Next challenge for eHealth is acute: CSC

CSC’s Healthcare group is currently working on the final conformance tests for the interface to the PCEHR for its practiX general practice management software, and is now turning its focus on getting the acute care sector up to speed.

CSC, which bought the GP and hospital software assets off iSOFT last year, has recently been demonstrating its ability to close the primary-acute care loop by sending eReferrals from practiX to its i.PM acute care patient administration system using secure messaging and the Healthcare Identifiers (HI) Service.

The company was able to show last year that it could integrate the HI Service into i.PM – the PAS used by more than 300 hospitals in Australia and New Zealand – without having to upgrade the core product by leveraging its Health Information Exchange (HIE) Suite software.

Now, the company is eager to get on with bringing the acute care sector into the government's wider eHealth program, CSC's director of market and solutions, Byron Phillips, said.

“It was about four months ago that we actually demonstrated the whole loop from primary care referral, wrapped in the SMD standard, and pushed through to i.PM,” Mr Phillips said. “But it doesn't just sit at the front door – it is consumed into that product which we believe achieves some of the greatest efficiencies and care improvements in the acute sector."

While getting acute care integrated into the PCEHR system is one of the long-term goals of the government's strategy, most of the emphasis for the last two years has been on primary care. CSC believes, however, that integrating acute care will not be as difficult as some would imagine.

And it is the wider use of the HI Service that will enable this, Mr Phillips said. In its experience, confirming the HI Service's accuracy was best done upon presentation rather than through a batch import method. “In the primary and acute care sectors, face to face is essential to get a high hit rate with the HI Service,” he said. “We keep hearing that it's not going to work because they are only getting a 65 per cent hit rate, but based on our experience so far, it seems to be much higher.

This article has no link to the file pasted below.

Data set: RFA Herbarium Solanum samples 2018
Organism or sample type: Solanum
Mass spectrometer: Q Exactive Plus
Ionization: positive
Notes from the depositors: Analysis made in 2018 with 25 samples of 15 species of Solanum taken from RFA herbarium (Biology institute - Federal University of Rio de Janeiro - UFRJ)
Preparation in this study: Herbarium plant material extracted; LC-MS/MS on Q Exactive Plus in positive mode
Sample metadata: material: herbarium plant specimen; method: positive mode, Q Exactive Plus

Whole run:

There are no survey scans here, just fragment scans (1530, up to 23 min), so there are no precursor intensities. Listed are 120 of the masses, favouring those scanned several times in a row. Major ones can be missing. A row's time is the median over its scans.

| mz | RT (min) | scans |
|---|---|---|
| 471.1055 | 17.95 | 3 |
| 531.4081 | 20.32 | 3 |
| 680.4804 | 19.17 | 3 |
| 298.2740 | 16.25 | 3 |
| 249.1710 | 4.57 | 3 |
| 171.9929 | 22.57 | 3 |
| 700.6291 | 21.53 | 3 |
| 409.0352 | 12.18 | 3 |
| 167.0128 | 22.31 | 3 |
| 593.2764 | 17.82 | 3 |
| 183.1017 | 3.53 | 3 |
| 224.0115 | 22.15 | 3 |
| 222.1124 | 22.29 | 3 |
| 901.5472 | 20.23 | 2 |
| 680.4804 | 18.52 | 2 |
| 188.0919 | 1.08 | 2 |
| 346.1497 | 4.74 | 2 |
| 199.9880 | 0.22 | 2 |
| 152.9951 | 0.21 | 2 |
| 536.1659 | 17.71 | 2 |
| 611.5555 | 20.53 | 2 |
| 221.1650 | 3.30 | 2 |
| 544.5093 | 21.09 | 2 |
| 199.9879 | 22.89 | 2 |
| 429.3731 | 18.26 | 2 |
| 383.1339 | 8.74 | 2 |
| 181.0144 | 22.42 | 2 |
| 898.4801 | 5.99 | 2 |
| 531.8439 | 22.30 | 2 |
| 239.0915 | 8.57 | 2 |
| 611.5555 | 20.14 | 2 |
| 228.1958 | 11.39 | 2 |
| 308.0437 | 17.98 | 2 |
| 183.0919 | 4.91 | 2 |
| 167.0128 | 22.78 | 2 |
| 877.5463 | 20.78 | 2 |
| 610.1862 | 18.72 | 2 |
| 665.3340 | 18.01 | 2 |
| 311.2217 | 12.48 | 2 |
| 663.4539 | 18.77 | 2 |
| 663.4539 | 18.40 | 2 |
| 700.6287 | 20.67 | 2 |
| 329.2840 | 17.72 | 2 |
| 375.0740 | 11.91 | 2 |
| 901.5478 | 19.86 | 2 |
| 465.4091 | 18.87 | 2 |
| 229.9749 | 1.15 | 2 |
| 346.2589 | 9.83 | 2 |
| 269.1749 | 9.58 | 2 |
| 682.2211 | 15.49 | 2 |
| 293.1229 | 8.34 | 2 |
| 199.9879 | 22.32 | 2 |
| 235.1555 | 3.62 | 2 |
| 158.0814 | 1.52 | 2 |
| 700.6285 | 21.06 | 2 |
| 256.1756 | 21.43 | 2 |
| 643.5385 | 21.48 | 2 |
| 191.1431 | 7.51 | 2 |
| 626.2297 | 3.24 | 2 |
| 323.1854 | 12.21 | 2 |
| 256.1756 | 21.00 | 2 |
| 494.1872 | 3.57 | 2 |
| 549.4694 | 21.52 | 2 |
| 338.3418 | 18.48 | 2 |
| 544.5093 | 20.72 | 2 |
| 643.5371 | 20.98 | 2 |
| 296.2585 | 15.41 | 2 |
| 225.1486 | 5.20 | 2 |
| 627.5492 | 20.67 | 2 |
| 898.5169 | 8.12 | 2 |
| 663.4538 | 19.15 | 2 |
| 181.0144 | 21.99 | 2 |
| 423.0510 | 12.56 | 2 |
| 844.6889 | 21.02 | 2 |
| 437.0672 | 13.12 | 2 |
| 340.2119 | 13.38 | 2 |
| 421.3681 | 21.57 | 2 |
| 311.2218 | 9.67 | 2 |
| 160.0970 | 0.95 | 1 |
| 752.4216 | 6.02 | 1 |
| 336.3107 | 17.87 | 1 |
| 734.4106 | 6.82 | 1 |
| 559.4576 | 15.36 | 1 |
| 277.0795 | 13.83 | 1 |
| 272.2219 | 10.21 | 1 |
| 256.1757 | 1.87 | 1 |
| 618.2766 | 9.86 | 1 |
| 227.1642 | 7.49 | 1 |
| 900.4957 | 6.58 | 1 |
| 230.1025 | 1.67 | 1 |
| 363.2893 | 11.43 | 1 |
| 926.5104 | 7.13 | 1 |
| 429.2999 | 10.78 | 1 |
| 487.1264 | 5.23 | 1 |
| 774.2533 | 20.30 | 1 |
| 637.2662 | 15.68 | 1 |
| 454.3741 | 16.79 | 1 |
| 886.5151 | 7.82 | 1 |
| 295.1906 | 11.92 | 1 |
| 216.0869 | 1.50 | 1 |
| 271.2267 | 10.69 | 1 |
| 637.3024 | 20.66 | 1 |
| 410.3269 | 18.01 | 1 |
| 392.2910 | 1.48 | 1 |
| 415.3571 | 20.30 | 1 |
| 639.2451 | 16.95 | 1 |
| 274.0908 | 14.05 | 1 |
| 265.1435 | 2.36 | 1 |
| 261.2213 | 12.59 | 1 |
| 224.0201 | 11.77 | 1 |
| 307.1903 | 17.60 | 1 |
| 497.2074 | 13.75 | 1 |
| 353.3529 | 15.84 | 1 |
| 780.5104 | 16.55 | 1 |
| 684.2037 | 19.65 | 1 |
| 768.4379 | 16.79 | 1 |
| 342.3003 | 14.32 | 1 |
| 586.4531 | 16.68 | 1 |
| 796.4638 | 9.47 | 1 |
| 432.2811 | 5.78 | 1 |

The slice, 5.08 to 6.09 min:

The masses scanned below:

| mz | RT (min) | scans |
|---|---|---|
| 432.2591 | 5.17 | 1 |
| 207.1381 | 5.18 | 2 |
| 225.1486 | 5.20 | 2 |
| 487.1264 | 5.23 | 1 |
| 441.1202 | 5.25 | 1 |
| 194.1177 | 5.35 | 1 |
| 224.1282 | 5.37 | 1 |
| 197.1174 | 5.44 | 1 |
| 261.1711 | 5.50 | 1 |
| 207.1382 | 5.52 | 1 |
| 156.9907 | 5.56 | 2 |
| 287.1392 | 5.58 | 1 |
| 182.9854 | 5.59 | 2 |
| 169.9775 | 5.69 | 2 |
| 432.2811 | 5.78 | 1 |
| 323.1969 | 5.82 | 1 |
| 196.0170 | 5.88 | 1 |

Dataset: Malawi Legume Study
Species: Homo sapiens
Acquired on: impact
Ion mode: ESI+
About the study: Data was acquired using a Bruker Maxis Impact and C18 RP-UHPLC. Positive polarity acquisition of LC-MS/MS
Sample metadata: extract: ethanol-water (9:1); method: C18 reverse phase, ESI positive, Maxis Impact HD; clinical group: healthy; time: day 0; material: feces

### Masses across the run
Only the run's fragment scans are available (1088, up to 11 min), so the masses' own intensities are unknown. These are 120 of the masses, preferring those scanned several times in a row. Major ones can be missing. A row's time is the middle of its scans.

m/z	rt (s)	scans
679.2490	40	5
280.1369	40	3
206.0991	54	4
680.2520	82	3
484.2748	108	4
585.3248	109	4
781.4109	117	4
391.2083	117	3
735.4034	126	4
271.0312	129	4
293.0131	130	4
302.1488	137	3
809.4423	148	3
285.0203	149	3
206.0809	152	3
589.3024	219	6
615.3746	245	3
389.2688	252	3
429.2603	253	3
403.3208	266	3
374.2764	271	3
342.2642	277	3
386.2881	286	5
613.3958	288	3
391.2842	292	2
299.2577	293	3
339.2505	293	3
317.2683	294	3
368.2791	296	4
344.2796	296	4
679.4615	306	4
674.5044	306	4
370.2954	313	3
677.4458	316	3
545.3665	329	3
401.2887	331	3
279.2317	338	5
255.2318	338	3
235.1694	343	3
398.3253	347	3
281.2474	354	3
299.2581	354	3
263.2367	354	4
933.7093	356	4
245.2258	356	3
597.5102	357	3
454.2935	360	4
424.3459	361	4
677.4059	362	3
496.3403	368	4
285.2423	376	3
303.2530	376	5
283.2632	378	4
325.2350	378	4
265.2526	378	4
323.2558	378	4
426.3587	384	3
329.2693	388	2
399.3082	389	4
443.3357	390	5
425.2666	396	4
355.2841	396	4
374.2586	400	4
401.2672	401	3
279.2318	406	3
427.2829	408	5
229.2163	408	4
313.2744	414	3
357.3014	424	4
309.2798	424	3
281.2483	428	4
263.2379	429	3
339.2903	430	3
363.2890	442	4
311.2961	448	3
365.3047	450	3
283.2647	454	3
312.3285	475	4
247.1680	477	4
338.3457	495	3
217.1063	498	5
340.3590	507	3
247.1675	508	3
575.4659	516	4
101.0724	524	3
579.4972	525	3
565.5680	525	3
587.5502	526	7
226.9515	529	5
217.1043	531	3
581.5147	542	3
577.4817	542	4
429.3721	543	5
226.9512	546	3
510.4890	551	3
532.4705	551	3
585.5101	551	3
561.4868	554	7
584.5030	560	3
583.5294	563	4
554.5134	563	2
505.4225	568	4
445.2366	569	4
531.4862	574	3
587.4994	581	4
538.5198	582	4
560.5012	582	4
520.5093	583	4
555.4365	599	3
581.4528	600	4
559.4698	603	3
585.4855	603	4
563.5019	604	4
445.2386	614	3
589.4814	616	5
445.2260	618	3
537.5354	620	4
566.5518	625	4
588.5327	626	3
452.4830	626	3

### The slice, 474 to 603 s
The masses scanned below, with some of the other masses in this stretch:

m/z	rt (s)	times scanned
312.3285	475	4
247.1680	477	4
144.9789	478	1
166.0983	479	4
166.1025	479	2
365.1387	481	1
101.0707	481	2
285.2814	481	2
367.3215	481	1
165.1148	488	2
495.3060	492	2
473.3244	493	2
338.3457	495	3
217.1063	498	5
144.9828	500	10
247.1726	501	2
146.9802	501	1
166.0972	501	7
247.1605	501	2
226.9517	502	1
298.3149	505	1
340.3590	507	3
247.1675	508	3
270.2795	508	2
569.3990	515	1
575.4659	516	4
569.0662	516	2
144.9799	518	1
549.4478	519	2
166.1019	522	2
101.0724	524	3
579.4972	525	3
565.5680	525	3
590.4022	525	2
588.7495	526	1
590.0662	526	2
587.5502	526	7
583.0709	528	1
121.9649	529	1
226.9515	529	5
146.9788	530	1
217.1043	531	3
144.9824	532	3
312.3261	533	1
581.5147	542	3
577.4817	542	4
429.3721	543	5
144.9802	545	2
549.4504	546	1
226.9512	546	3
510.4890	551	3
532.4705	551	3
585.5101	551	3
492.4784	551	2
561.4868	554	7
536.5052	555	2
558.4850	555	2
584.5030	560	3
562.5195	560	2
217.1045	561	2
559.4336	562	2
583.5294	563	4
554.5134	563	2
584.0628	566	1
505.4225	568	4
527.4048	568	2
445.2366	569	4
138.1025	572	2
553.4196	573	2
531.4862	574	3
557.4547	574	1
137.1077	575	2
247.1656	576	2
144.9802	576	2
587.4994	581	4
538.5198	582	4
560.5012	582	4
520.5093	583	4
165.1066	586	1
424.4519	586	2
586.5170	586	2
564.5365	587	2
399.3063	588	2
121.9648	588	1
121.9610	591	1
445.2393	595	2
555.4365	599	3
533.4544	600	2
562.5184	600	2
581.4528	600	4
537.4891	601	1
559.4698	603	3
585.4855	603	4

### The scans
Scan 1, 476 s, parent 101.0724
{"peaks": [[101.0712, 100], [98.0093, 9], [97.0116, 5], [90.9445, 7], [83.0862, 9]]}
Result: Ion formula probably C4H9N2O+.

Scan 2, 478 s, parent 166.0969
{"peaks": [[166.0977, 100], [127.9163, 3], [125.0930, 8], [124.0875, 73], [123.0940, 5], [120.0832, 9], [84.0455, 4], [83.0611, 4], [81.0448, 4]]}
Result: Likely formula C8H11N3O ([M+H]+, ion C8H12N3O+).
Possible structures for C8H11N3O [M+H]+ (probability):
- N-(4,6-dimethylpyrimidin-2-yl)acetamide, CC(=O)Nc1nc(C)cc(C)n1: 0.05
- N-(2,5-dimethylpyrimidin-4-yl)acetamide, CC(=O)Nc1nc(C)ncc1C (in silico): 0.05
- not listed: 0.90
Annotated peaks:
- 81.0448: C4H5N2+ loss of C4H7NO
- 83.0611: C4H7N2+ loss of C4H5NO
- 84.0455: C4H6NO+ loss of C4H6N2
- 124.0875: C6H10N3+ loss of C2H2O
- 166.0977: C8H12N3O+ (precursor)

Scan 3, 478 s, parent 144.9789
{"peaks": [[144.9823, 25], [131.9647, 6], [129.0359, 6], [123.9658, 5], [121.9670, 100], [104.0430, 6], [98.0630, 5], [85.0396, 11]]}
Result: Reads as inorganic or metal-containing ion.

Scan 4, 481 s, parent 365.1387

“While enabling our products for the PCEHR we have worked on the basis that IHI look-ups are best done at the front desk. This means little impact on clinical workflows and information accuracy.”

This is also the process the company is encouraging general practice clients to follow, according to CSC's out of hospitals solution manager and leader of its PCEHR project team, Perry Pappas.

CSC, which is one of the six companies on NEHTA's GP desktop software vendors panel, demonstrated HI Service integration into practiX in July last year.

“For the customers that have the HI component in and running, they are very happy and have very few if any issues,” Mr Pappas said. “Byron and I went and visited one of our champion practices recently and their comment was they generally do it on admission. They've got the patient in front of them and they can confirm their details as they are standing there, and their hit rate was in excess of 90 per cent.”